Here is a really nice website written by a man who was caring for his very senior dog who could not walk. You may be able to relate to some of it!
<a href="http://www.geocities.com/petinspiration/">Pet Inspiration</a>
I hope you can hang in there, and I hope this helps. Better days are coming and you <i><b>will</i></b> have more time for yourself before long.
God bless you! I have always felt that you can judge a persons character by how they act toward animals--as a matter of fact I remember the point at which my now husband, "won me over" and that was when I watched him with his dog and saw the compassion--you truly have a remarkable character!!!!!! Good luck!!
Thanks for your response and encouragement. I'm glad your Jude has been able to do well. Is he able to walk? Can you tell me how long it took for him to recover and how long it takes til things feel easier?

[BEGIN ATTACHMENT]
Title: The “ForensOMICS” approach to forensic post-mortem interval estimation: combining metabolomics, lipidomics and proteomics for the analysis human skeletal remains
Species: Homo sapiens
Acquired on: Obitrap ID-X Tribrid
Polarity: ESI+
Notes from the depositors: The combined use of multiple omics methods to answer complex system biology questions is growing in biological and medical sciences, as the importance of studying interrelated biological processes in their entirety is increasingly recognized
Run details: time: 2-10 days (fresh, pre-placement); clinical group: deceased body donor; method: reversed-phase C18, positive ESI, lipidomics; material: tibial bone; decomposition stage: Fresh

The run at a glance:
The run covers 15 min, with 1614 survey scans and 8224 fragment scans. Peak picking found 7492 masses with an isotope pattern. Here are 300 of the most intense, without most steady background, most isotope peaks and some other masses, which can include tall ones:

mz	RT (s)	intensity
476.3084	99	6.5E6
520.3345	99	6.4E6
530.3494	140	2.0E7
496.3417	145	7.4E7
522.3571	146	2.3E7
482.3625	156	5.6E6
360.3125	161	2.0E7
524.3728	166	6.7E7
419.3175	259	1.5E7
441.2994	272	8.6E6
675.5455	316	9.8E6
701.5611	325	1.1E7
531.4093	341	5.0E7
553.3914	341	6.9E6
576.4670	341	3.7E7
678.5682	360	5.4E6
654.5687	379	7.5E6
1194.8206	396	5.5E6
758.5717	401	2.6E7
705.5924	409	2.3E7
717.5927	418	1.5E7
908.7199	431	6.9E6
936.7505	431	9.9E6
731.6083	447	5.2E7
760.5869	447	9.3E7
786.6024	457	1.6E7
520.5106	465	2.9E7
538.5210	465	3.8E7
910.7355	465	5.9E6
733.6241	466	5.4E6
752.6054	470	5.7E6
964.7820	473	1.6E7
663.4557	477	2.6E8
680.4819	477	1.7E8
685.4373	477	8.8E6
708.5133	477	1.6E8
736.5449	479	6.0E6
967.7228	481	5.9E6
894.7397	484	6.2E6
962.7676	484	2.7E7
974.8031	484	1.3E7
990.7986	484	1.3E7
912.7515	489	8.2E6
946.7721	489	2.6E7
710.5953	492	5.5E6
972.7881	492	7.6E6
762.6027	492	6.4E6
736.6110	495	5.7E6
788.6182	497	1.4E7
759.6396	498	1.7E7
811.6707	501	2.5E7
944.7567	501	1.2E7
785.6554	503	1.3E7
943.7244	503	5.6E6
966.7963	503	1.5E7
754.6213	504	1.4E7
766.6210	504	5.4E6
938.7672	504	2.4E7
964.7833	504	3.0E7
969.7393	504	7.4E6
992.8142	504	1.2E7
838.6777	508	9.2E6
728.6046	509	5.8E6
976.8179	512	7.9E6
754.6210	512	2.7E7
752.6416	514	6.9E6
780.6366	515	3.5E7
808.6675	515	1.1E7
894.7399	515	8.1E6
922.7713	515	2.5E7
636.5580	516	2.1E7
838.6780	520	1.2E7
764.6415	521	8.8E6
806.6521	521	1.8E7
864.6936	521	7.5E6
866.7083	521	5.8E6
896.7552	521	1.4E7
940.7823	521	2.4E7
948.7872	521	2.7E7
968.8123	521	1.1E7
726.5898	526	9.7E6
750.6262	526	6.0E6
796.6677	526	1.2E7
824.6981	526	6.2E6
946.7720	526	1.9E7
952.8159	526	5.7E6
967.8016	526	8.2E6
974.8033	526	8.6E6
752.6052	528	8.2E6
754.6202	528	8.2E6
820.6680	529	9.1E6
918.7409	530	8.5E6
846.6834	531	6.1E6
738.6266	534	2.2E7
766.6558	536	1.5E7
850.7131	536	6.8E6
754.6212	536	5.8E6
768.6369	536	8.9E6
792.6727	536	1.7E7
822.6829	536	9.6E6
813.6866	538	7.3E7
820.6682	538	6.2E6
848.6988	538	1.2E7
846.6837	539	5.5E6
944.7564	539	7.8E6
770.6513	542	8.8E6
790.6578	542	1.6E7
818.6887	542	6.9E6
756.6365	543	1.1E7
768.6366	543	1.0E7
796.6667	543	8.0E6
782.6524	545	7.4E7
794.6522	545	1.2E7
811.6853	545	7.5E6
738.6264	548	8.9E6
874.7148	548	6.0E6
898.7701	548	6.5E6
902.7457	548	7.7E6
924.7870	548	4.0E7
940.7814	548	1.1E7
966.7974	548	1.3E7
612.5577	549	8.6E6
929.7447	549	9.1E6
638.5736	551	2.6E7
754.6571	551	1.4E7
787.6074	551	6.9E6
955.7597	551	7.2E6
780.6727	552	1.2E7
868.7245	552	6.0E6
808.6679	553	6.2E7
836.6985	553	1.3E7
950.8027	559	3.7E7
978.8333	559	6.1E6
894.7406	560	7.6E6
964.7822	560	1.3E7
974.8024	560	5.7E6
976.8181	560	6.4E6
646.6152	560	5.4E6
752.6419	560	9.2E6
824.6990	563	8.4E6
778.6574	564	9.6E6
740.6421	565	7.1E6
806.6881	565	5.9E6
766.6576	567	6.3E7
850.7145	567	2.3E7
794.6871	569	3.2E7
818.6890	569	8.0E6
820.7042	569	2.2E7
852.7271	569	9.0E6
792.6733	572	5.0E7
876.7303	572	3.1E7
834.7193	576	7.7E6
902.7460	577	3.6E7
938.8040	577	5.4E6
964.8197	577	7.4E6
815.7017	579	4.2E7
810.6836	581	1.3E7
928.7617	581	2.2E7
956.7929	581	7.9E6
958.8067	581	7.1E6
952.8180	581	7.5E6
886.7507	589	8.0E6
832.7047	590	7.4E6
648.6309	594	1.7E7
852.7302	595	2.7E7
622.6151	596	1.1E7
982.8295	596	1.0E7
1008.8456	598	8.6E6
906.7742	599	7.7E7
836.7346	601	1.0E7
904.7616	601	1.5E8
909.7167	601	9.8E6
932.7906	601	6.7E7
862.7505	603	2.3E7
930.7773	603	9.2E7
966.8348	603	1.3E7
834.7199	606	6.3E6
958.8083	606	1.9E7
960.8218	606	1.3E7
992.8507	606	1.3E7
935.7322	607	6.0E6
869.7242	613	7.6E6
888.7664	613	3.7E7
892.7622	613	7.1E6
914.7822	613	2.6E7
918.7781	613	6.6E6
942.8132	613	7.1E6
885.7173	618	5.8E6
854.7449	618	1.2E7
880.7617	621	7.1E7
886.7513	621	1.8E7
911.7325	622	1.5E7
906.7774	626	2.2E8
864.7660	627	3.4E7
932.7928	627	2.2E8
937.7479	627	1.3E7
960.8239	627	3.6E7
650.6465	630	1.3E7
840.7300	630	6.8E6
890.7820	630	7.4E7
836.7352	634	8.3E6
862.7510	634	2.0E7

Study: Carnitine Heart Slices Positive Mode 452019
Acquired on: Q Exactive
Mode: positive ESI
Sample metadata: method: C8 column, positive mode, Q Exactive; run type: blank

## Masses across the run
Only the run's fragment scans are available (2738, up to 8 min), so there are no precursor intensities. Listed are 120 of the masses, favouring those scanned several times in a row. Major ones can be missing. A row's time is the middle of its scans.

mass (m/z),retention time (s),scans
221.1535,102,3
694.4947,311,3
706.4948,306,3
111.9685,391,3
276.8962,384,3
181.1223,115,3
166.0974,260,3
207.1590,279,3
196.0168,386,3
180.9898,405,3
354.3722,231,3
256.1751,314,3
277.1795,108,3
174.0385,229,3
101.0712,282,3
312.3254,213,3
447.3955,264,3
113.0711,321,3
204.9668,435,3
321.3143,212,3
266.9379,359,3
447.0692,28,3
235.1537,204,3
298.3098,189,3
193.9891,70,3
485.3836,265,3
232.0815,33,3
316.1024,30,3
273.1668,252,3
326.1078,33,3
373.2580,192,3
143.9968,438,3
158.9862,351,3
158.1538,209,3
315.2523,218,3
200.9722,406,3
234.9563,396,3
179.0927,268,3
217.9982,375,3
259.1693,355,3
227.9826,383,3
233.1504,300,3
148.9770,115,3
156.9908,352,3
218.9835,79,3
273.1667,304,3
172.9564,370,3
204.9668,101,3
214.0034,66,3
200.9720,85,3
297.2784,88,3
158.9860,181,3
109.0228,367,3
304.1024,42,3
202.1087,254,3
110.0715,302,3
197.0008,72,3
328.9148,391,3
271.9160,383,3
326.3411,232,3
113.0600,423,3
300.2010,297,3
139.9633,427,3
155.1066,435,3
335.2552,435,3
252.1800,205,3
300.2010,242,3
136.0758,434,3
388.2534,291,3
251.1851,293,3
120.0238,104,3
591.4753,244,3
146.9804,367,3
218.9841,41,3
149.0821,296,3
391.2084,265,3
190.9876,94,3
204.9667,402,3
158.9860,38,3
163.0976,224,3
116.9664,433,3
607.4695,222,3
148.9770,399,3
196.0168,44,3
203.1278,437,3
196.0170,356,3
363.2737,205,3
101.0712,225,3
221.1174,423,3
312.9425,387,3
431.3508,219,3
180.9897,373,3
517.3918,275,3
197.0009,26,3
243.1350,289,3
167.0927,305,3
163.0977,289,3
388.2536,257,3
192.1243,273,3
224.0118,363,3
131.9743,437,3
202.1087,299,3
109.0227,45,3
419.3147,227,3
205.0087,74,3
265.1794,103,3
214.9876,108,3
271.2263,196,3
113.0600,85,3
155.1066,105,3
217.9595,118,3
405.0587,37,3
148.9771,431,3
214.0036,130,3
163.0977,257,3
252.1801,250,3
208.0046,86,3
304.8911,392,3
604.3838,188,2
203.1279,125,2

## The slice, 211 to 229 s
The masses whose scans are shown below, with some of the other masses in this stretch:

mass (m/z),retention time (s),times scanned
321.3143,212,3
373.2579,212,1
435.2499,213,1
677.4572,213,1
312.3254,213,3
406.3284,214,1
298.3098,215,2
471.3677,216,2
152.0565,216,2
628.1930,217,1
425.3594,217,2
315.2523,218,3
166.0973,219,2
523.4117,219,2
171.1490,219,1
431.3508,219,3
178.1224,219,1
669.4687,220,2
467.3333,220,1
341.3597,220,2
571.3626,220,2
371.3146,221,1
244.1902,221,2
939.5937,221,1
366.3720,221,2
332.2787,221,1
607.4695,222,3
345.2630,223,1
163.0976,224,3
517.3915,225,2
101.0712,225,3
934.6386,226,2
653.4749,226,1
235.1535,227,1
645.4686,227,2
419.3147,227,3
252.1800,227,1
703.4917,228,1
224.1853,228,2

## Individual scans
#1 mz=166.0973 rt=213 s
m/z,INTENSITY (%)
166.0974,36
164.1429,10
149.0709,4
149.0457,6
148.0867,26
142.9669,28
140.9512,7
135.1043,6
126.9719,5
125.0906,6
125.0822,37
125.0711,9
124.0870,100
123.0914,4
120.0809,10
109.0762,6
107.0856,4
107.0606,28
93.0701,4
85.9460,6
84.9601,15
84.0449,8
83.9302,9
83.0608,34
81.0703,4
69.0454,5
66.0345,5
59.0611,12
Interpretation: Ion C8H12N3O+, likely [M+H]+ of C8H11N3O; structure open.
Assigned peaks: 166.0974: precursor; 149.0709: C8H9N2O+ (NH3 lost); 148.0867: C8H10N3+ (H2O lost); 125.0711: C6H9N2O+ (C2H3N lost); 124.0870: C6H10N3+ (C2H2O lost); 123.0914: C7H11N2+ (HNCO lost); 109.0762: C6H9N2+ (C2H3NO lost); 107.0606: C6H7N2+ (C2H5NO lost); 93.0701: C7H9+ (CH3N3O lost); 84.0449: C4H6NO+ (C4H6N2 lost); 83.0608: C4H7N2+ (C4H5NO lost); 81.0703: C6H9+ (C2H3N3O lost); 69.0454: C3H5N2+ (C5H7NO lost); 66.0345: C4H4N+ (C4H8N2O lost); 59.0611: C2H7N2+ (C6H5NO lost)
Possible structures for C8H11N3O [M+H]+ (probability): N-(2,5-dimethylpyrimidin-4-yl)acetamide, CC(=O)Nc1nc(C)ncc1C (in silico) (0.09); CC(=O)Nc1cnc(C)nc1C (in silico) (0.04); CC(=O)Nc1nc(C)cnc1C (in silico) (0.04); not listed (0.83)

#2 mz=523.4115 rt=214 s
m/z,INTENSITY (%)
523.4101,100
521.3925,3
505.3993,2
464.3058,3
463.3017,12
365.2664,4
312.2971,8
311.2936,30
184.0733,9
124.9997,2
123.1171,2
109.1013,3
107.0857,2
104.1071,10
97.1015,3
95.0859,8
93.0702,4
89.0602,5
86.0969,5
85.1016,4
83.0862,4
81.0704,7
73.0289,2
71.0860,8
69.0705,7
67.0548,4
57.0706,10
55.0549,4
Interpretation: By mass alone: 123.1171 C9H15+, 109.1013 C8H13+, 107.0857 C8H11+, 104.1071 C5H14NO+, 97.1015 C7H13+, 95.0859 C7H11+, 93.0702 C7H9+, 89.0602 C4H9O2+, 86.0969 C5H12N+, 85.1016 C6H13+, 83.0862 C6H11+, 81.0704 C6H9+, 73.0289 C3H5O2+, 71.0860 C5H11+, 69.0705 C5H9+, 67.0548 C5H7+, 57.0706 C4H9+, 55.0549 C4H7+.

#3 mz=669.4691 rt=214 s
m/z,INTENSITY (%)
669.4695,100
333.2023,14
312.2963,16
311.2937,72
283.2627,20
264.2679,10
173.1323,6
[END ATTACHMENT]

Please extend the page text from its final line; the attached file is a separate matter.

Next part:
I do have one neighbor that offers to sit with my dog if she is at home and I need to go out. She's offered to sit with him while I go to an appointment tomorrow afternoon. Other than that, it's tough to find help because of everyone's work schedules. I have more energy in the evening when everyone gets home anyway...
I'm not sure I need to cry yet. I'm just tired (napping a lot), getting cabin fever from being stuck inside, and wondering how I can do the meetings and workshops I agreed to do that are coming up in the next two weeks, that would require me to be away 4 hours (one meeting) and two days (one workshop). My boy tells me he wants to live and wants to get better, but I don't know how I can return to work while he needs so much care...
Thanks again, Anna